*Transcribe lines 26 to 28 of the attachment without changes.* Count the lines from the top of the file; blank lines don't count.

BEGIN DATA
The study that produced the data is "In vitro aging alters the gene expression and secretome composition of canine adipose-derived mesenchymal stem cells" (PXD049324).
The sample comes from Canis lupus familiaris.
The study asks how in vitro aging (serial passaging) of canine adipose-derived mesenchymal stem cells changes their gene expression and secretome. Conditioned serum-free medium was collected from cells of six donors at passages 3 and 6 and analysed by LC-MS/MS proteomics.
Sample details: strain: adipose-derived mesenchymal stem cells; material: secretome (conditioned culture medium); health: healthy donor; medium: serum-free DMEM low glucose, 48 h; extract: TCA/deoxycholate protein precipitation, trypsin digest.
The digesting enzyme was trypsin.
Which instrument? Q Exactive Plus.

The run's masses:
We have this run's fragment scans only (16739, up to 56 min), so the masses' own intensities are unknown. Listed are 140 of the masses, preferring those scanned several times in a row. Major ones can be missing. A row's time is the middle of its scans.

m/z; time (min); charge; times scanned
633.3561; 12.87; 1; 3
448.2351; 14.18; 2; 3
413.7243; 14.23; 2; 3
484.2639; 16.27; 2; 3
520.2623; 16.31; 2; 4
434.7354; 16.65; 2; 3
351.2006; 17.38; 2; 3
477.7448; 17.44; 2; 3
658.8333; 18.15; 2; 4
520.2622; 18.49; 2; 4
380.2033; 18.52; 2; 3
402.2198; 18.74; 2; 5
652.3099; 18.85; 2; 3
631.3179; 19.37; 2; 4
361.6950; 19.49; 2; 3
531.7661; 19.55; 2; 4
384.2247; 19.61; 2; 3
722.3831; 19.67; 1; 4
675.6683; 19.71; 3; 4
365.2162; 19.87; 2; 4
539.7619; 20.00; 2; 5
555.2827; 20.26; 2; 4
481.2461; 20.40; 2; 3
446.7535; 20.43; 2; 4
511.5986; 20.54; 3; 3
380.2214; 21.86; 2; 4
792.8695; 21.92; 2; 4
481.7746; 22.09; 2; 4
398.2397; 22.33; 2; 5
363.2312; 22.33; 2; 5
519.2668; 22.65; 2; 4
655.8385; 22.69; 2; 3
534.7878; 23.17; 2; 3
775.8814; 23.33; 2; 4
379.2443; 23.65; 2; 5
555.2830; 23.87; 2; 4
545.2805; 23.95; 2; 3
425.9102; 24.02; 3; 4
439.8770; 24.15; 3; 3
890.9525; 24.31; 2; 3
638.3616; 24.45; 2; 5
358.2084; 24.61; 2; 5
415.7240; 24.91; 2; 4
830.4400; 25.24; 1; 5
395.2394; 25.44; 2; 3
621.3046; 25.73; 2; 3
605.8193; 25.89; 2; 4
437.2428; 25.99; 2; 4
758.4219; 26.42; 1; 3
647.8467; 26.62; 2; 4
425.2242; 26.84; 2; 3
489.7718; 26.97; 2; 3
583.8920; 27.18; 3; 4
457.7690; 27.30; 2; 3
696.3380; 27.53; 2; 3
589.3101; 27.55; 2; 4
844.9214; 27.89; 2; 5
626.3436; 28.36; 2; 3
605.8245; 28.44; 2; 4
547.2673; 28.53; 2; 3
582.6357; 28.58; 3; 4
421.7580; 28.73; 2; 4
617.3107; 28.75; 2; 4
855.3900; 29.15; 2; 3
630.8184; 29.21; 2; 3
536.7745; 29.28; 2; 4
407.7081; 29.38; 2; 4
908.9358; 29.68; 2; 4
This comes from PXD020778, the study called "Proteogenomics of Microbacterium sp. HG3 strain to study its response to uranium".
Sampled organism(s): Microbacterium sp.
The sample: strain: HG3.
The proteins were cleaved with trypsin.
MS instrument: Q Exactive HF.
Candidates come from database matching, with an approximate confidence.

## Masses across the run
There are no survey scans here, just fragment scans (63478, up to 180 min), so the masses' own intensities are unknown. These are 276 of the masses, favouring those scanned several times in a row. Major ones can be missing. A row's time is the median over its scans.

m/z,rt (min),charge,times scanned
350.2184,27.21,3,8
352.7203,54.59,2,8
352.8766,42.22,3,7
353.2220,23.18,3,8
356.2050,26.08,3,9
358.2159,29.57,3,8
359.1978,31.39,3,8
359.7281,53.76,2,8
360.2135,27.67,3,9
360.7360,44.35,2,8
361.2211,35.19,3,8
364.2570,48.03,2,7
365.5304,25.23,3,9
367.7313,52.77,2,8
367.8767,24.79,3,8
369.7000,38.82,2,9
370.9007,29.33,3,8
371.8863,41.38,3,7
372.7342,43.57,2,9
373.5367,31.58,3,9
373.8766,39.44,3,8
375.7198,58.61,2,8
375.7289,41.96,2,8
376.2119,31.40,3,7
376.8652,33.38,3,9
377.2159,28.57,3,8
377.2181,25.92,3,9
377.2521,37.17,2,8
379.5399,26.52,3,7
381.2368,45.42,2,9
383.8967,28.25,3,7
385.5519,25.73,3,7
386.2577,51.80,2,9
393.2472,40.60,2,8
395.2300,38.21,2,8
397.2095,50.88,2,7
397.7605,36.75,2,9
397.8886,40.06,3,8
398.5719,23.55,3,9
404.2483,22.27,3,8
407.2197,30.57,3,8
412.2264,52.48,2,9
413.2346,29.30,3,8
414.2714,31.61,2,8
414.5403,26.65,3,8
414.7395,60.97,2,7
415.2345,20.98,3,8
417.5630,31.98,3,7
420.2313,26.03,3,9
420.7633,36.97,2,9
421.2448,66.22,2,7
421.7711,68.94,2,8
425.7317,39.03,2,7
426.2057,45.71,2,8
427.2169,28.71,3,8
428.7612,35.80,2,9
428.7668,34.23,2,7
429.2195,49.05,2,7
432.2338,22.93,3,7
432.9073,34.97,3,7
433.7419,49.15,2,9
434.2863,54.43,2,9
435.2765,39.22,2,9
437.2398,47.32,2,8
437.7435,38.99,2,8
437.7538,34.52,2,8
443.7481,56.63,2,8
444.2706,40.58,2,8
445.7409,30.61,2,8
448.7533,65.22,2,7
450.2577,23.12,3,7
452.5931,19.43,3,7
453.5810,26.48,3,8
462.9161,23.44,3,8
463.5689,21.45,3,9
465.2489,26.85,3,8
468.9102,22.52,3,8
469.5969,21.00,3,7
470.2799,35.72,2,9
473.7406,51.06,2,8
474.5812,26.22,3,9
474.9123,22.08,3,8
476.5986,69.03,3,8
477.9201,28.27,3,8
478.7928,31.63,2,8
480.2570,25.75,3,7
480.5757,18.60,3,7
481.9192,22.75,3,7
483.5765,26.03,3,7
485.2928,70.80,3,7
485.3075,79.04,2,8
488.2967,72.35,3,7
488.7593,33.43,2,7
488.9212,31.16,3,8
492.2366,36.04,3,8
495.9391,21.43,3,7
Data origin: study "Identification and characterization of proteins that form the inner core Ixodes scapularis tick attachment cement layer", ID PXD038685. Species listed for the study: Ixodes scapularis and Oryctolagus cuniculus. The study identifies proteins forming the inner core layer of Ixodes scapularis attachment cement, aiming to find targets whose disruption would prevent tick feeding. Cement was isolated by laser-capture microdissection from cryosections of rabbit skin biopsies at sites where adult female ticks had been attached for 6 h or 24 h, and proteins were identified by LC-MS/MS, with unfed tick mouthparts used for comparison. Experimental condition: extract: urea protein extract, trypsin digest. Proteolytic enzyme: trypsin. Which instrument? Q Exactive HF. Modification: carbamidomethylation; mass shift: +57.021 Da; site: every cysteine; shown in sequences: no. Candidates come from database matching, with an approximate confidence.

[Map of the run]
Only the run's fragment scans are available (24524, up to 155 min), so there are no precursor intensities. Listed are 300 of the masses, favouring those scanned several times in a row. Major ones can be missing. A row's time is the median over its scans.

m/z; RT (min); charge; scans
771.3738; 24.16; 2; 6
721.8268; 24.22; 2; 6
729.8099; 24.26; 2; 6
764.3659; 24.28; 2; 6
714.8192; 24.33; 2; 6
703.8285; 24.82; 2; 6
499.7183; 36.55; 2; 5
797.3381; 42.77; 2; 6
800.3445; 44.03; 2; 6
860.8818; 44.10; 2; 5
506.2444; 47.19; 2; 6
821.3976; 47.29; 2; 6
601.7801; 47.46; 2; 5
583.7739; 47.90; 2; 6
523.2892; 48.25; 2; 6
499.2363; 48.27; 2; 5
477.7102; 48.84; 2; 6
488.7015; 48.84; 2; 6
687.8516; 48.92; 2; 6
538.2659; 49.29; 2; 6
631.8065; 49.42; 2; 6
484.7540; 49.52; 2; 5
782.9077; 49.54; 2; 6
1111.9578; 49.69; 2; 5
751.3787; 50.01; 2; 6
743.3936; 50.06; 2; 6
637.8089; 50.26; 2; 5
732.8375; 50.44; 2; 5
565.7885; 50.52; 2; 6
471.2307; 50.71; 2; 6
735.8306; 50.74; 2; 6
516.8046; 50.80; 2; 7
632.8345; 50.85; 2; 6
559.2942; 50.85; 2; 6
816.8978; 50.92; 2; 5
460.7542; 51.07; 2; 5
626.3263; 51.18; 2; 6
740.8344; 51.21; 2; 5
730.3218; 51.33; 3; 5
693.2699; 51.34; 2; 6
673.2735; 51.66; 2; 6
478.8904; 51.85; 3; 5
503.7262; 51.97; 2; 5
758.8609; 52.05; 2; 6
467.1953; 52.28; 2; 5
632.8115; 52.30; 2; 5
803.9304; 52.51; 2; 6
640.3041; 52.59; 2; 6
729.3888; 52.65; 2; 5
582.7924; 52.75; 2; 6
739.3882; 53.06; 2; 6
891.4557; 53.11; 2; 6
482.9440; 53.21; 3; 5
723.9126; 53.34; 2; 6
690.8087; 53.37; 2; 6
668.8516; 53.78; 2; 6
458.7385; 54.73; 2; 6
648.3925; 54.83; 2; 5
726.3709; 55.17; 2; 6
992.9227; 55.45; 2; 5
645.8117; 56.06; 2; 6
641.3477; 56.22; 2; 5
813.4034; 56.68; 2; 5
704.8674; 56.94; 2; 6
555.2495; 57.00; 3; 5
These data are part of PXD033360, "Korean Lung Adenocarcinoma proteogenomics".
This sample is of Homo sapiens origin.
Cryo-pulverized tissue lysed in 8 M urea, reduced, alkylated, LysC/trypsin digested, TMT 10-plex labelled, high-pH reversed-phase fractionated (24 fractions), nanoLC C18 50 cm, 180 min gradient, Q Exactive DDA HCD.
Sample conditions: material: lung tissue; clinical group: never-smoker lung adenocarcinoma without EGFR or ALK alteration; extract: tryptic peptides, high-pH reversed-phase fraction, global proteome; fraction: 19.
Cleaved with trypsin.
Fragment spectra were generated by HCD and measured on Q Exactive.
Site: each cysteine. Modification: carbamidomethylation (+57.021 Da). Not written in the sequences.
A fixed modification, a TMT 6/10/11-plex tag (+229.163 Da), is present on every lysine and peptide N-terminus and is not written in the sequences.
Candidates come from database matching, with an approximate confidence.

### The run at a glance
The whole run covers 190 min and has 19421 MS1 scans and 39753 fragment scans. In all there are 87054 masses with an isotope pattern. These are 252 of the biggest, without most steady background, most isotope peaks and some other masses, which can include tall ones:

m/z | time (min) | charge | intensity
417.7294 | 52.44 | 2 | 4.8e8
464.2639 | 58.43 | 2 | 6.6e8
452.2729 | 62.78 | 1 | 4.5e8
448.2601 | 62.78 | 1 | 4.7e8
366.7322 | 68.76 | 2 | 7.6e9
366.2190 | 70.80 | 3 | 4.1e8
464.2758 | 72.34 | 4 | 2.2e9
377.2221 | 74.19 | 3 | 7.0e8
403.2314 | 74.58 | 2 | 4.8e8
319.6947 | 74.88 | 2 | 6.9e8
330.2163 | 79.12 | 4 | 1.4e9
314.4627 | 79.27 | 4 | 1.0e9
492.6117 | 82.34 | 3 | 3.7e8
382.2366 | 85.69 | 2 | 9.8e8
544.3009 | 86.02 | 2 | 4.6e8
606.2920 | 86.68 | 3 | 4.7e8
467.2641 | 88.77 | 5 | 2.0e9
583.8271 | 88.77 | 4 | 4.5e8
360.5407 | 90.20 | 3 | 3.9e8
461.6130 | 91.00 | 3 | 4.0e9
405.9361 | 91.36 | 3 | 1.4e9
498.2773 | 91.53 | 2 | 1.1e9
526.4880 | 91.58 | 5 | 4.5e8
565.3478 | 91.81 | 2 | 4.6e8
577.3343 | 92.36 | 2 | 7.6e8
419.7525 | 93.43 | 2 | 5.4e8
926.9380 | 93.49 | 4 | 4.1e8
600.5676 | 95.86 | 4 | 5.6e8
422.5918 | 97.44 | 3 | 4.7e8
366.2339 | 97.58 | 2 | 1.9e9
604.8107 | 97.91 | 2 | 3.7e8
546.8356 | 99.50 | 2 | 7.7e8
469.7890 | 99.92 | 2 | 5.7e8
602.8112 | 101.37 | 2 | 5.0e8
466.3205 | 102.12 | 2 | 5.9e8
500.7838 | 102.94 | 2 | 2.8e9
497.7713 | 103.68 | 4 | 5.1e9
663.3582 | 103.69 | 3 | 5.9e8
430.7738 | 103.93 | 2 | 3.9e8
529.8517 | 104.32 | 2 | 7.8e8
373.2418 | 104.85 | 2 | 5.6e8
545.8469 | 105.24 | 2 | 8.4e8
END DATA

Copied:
384.2247; 19.61; 2; 3
722.3831; 19.67; 1; 4
675.6683; 19.71; 3; 4